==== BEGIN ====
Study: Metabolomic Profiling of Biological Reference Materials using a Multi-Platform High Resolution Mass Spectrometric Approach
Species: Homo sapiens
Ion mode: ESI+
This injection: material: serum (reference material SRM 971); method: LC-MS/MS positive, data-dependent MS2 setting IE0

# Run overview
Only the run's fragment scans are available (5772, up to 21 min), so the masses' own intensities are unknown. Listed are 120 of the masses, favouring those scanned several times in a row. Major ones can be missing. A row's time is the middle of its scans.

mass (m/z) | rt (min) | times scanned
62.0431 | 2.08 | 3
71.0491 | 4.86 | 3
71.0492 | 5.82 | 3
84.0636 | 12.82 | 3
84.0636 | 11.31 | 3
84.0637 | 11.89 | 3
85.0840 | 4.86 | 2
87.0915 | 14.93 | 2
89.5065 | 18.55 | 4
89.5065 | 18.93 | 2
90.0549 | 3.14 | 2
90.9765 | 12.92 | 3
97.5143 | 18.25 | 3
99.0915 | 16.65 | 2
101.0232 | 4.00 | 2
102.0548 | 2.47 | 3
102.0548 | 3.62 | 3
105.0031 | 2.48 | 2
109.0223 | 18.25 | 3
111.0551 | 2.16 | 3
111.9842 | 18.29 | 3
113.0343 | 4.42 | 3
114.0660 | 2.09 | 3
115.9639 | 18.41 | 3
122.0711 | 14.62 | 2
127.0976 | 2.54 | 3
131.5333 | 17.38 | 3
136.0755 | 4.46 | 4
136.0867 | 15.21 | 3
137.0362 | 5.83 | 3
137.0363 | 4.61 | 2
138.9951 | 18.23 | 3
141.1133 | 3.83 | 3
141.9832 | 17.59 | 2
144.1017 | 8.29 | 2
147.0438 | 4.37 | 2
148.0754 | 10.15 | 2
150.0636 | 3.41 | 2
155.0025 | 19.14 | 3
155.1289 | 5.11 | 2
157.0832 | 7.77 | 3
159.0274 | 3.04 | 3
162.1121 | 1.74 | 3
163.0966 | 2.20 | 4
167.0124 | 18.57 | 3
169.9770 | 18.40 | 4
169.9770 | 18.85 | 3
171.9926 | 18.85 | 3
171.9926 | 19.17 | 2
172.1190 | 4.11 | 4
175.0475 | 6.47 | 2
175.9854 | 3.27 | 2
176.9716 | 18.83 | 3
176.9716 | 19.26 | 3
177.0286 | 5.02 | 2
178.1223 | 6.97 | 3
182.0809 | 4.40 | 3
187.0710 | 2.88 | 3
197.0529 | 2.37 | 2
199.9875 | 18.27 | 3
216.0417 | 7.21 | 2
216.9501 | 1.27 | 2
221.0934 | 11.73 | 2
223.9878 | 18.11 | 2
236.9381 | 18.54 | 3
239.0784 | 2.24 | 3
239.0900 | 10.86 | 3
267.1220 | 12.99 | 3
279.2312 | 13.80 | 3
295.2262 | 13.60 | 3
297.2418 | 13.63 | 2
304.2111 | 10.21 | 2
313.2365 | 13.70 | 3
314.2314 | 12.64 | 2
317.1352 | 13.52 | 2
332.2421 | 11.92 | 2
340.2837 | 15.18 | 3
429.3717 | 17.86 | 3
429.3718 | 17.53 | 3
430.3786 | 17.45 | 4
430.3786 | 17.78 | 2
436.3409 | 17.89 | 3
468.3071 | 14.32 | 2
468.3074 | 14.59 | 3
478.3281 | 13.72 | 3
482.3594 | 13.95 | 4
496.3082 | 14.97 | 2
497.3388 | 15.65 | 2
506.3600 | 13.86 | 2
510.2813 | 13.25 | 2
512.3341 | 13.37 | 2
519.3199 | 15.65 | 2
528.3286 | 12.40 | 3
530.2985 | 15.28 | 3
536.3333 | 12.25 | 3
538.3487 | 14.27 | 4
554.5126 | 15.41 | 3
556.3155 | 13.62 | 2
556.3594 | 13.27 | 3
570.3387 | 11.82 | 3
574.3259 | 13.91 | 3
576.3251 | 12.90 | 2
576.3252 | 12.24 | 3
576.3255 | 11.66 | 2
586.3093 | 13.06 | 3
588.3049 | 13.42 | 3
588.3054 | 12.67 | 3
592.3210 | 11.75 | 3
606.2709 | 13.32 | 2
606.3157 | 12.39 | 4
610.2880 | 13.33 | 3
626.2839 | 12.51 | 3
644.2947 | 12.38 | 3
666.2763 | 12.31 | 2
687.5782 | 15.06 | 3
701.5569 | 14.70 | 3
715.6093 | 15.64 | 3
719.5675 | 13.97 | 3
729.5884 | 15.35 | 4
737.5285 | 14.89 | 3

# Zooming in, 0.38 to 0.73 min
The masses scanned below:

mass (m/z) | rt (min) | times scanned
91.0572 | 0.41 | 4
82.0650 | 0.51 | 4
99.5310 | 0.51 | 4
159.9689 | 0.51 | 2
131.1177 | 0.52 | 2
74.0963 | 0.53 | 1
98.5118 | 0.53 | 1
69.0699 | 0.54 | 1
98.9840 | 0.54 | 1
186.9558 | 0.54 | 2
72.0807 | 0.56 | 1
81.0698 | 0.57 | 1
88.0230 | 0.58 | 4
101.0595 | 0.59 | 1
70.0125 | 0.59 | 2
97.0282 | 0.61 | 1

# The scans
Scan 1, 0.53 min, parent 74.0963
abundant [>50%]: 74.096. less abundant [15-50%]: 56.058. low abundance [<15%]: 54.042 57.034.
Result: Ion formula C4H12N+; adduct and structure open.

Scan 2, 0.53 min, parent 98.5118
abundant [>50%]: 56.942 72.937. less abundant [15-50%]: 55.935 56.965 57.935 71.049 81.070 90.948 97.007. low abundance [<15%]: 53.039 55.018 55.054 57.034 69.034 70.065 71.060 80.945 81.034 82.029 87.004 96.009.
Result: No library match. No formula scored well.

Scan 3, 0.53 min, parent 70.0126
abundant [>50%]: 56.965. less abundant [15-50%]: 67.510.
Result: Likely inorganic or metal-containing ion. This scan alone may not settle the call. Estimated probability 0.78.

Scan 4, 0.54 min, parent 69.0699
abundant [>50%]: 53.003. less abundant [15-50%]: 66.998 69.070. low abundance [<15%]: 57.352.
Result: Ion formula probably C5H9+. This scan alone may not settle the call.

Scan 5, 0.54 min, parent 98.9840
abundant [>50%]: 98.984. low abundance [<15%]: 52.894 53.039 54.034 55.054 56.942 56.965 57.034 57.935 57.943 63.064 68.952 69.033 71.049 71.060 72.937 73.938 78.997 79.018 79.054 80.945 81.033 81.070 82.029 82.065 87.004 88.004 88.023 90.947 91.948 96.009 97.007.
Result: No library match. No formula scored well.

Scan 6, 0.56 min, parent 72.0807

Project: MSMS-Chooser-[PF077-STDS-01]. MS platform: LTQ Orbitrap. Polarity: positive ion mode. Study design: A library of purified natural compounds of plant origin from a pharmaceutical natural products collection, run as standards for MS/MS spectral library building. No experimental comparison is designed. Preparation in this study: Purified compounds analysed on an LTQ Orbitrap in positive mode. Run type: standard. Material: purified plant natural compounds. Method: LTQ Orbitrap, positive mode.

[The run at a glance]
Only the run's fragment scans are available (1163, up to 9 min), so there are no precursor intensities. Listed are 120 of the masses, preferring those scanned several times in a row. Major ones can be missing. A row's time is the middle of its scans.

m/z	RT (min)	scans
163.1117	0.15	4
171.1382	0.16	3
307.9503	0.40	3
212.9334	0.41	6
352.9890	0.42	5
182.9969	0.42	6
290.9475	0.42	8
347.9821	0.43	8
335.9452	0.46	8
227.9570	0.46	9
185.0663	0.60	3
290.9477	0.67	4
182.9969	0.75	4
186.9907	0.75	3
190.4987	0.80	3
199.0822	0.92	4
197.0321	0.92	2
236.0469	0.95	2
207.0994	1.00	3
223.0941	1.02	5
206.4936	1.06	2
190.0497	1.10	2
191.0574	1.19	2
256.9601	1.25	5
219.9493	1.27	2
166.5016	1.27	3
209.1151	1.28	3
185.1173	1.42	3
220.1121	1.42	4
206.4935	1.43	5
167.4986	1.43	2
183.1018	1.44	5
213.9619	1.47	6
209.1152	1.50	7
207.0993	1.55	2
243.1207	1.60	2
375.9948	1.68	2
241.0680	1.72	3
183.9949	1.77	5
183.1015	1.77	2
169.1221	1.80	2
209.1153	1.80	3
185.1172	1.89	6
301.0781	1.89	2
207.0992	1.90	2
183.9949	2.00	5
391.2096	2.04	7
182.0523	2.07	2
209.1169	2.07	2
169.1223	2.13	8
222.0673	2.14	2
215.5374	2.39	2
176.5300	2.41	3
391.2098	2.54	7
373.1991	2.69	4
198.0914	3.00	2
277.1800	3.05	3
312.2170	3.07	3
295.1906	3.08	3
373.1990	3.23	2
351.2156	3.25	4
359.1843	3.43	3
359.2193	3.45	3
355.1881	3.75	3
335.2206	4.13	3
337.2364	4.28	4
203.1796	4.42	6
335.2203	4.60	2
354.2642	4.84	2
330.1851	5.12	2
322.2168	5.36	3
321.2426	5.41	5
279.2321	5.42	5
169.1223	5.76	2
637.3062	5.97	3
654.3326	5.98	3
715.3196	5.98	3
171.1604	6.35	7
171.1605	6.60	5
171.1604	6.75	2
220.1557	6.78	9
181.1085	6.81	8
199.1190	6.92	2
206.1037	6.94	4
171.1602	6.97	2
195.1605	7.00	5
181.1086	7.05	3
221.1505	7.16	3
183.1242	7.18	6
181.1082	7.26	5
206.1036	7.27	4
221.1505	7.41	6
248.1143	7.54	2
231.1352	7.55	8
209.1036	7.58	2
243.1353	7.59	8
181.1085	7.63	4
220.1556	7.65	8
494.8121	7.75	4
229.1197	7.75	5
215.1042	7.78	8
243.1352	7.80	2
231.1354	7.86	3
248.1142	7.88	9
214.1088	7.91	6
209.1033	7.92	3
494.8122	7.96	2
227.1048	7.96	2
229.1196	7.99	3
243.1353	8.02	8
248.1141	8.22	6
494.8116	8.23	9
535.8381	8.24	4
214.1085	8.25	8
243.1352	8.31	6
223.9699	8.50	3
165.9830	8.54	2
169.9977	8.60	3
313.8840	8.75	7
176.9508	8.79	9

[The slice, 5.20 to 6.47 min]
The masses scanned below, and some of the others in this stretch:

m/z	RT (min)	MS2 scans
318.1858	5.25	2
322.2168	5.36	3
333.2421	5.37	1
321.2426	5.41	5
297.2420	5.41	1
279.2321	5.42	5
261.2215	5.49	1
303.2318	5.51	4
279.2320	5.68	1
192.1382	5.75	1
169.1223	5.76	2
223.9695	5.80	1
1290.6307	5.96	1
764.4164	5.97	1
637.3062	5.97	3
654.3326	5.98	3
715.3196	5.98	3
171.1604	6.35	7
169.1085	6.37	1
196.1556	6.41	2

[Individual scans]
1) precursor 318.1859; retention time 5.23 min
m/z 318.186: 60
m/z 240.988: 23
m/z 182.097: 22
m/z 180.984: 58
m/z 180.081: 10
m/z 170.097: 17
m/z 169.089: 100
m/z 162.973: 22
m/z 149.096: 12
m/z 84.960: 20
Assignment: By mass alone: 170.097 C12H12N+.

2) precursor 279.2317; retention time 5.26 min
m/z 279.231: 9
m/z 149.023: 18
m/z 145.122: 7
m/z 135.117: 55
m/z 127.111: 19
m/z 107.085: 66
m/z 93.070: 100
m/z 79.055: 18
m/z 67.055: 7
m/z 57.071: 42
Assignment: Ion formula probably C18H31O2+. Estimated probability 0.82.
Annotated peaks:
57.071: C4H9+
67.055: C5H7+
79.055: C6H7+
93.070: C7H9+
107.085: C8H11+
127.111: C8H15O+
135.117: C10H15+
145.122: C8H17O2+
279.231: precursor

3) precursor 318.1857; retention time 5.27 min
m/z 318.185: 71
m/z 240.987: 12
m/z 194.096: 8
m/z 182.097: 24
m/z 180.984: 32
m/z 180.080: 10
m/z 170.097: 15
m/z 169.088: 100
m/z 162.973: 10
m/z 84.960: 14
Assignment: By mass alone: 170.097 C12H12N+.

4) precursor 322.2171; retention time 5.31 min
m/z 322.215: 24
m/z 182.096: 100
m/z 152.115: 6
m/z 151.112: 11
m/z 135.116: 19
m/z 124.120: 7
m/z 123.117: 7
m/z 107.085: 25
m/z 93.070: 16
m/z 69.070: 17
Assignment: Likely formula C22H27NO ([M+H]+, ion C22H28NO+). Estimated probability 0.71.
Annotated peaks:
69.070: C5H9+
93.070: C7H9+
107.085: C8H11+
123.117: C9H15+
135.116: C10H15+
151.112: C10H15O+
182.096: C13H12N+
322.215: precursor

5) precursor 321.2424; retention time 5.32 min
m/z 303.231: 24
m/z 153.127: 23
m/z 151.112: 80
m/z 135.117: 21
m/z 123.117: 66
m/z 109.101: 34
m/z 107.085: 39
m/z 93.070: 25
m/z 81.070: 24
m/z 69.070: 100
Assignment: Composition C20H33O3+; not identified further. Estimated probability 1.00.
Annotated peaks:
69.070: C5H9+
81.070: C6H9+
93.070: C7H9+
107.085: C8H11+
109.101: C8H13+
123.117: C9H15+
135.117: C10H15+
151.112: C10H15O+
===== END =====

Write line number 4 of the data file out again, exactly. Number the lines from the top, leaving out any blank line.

This injection: material: serum (reference material SRM 971); method: LC-MS/MS positive, data-dependent MS2 setting IE0